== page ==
The Swedish regions of Kalmar, Värmland, Örebro and Östergötland have been given the all clear for travel from Norway and are therefore now included along with existing ‘open’ regions Skåne, Blekinge and Kronoberg.
Norway’s health authorities judge countries – or regions, in the case of fellow Nordic countries – as 'green' if the rate of new coronavirus infections is less than 20 cases per 100,000 people, meaning Norwegian residents can travel there.
European countries which do not meet this criteria are classed as 'red', meaning the Ministry of Foreign Affairs advises against travel that is not strictly necessary to these countries and self-quarantine is required for travellers returning or arriving from them.
Some of the ‘green’ Swedish regions have shown higher rates than 20 cases per 100,000 people in the last two weeks, NRK reports. But they have nevertheless been designated safe for travel following an “overall assessment”.
“The reason why we have advised this is that we have seen a sharp downward recent trend. These regions come under 20 cases (per 100,000 people, during the current week) if the trend continues,” consultant Are Berg of the Norwegian Institute for Public Health (FHI) said via the authority’s website.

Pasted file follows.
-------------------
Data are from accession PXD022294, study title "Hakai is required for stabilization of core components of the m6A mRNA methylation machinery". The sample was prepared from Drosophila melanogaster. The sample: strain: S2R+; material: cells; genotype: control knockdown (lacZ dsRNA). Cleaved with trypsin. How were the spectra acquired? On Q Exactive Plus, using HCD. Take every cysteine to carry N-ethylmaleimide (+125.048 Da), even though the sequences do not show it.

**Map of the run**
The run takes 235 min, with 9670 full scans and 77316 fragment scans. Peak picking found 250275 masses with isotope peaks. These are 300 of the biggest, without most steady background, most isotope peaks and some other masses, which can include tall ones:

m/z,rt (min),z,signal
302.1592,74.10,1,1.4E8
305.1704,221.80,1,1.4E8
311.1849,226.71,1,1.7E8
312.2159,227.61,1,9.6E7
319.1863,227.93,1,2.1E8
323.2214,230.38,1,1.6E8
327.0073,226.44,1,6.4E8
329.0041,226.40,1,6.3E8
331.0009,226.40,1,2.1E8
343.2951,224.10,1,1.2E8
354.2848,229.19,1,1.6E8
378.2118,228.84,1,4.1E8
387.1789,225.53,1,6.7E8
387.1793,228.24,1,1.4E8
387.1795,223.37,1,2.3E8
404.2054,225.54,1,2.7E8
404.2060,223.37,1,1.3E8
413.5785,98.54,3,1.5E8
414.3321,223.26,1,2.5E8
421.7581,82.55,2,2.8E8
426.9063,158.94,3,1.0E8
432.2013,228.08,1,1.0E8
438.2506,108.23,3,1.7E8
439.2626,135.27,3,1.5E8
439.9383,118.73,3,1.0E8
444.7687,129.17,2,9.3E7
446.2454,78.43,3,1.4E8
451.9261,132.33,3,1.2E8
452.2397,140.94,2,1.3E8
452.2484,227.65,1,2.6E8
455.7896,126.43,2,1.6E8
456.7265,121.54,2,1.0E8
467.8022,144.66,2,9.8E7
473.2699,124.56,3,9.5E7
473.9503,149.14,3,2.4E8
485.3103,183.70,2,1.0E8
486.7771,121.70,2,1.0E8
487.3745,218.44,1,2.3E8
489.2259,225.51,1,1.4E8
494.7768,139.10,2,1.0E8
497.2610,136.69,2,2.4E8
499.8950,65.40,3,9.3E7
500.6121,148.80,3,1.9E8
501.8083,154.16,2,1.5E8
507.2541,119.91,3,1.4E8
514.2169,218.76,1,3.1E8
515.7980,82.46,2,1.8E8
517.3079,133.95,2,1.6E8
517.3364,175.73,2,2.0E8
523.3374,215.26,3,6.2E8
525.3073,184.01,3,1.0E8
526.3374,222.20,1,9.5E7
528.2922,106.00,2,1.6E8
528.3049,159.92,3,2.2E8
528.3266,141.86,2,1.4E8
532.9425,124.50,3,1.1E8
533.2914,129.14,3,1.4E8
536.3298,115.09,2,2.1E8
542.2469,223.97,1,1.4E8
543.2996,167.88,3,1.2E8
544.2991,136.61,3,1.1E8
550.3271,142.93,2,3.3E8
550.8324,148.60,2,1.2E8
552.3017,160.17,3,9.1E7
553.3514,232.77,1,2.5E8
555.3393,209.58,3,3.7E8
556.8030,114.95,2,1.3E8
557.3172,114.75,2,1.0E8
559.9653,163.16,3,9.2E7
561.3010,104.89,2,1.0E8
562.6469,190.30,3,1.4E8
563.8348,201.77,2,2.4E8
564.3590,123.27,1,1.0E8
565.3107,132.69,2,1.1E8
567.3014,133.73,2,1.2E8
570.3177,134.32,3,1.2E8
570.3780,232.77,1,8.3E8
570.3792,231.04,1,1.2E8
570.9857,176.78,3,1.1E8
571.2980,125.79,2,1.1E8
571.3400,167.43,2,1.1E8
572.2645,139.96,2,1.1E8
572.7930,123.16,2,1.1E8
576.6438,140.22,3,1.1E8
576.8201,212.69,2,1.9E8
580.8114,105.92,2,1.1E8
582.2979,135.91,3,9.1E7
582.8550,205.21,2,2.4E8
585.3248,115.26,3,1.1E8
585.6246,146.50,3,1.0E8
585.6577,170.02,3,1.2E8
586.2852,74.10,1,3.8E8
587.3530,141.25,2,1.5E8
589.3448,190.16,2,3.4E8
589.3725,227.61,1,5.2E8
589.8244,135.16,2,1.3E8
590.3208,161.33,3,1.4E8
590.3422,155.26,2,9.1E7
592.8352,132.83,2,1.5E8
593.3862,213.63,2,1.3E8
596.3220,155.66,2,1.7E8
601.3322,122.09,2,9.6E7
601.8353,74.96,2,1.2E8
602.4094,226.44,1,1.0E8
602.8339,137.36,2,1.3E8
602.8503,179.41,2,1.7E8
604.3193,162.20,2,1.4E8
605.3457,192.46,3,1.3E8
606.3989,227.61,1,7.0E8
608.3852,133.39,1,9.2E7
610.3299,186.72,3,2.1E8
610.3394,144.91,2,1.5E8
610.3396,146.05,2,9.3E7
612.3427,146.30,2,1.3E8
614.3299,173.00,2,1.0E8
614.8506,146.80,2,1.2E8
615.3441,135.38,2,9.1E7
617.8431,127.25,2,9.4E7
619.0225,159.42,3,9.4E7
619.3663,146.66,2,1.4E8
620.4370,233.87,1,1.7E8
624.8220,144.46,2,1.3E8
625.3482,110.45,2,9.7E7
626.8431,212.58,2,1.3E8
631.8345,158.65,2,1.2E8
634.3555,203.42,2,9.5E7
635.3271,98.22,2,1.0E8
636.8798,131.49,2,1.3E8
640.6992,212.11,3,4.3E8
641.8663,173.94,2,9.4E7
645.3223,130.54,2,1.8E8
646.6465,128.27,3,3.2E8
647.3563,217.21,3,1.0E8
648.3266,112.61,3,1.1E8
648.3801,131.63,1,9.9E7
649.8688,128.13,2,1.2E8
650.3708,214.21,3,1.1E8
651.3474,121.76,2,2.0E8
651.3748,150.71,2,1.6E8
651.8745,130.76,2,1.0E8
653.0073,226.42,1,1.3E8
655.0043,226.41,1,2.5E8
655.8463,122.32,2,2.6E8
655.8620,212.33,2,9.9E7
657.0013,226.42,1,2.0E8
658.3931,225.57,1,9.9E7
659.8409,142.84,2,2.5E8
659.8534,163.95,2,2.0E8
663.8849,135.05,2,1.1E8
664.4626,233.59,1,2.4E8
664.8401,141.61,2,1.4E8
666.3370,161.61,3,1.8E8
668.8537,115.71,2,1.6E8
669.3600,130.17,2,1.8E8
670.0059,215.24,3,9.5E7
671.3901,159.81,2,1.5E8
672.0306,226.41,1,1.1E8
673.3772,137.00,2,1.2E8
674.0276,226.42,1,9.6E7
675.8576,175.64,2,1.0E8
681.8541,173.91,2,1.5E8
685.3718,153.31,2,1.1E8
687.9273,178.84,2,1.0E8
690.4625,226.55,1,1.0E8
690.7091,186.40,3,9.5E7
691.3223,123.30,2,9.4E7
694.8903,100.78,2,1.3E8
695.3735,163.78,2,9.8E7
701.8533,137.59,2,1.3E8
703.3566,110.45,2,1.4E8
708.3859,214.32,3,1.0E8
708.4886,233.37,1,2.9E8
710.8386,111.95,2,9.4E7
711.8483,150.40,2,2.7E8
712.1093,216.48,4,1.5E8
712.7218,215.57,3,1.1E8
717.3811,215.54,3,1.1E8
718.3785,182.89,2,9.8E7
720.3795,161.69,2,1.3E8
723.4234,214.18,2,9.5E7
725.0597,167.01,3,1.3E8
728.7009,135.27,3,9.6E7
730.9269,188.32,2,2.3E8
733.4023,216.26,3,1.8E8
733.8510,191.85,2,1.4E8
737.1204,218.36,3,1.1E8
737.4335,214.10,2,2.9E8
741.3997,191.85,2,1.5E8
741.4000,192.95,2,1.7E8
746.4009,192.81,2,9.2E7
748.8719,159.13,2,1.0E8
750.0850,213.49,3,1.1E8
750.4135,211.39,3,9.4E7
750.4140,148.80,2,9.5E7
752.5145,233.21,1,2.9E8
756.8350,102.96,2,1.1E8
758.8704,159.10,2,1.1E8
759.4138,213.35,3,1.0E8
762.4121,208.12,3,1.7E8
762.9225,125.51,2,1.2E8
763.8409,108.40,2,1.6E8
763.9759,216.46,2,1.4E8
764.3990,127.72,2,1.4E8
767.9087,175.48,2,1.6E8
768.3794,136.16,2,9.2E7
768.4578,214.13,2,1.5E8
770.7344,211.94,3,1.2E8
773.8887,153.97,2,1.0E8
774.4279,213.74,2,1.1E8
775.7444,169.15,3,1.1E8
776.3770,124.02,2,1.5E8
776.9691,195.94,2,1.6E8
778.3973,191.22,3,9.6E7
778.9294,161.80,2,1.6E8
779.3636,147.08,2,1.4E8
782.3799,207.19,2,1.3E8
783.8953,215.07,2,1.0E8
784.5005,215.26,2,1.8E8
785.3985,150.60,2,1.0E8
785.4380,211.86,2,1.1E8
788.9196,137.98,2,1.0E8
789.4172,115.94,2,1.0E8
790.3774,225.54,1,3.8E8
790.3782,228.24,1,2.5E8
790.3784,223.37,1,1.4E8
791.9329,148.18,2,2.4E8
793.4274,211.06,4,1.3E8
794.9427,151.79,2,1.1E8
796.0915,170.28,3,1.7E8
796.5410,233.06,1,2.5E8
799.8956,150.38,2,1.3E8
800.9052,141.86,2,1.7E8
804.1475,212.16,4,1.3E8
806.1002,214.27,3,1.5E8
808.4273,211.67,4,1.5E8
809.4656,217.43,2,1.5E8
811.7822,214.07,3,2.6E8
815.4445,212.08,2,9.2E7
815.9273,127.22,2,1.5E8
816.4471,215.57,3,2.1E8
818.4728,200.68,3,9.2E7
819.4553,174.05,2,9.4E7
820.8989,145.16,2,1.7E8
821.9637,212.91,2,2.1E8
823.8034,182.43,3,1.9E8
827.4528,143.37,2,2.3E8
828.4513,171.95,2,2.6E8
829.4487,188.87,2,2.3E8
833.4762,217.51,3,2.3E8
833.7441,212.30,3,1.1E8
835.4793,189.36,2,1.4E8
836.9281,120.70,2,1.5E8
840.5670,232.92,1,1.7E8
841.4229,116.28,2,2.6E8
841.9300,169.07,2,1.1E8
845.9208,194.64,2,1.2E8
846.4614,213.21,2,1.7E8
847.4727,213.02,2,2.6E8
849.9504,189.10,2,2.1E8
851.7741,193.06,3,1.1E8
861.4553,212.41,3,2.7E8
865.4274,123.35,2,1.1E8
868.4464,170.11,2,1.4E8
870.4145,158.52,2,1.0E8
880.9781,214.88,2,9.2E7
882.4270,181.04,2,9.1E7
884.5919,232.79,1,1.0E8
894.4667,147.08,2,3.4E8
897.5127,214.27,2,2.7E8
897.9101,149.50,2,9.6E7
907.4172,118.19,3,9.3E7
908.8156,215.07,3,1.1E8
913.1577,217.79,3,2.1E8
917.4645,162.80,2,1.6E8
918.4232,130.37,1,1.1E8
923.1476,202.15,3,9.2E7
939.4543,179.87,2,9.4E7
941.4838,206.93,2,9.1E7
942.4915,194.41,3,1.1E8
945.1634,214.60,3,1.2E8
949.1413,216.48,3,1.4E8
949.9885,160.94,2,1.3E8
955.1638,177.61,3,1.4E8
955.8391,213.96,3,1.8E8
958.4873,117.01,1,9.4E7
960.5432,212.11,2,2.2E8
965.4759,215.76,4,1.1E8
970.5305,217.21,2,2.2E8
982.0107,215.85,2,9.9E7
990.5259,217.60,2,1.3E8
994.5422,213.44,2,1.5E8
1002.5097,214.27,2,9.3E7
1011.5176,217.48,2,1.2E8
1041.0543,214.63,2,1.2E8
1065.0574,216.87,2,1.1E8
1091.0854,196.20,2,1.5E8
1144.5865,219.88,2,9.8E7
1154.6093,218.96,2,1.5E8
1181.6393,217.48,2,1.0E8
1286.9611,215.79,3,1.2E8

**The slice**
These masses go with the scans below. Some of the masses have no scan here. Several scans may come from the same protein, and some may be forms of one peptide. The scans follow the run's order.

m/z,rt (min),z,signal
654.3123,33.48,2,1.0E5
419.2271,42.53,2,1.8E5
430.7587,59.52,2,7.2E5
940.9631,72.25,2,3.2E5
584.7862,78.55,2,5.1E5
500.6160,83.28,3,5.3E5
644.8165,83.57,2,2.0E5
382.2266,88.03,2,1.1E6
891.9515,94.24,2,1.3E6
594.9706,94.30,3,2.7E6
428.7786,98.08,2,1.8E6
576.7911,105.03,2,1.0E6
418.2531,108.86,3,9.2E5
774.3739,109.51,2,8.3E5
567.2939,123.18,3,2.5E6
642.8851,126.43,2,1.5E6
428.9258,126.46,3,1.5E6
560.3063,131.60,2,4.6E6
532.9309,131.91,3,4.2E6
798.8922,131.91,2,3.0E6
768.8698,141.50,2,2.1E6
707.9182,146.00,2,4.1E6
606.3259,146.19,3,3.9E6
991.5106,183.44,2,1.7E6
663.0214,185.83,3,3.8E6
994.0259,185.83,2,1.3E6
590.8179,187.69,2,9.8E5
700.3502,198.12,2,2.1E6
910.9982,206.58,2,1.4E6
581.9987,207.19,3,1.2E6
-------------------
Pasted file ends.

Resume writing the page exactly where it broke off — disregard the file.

Hungary’s status is also changed from ‘red’ to ‘green’ in the new update.
Authorities in Norway now advise against travel to Spain and Andorra, however. That is due in part to increased infection spread in some parts of northern Spain, particularly in the northern regions Aragón and Catalonia.
Most of Spain's provinces have had new Covid-19 outbreaks since the country ended its state of alarm and lockdown on June 21st (200 active outbreaks nationwide currently).
As a result, Spanish authorities have made face masks mandatory in all indoor and outdoor spaces across Spain, except for in the Canary Islands and Madrid where they aren't always obligatory in public.
The increase in the number of cases in Spain means that the country exceeds the limit value that FHI has set at 20 cases per 100,000 inhabitants in the last two weeks.
Spain is now at 30.9 cases per 100,000, according to July 24th figures from the European Centre for Disease Prevention and Control (ECDC).
The change means that travellers from Spain to Norway must now quarantine for ten days upon return. The quarantine rule is not applied retroactively and will come into effect from the time of implementation on Friday.
Everyone who arrives in Norway from abroad, with the exception of ‘green’ areas in Europe with a sufficiently low spread of infection, must home quarantine for ten days.
The list of countries or regions exempt from the quarantine obligation is reviewed every 14 days.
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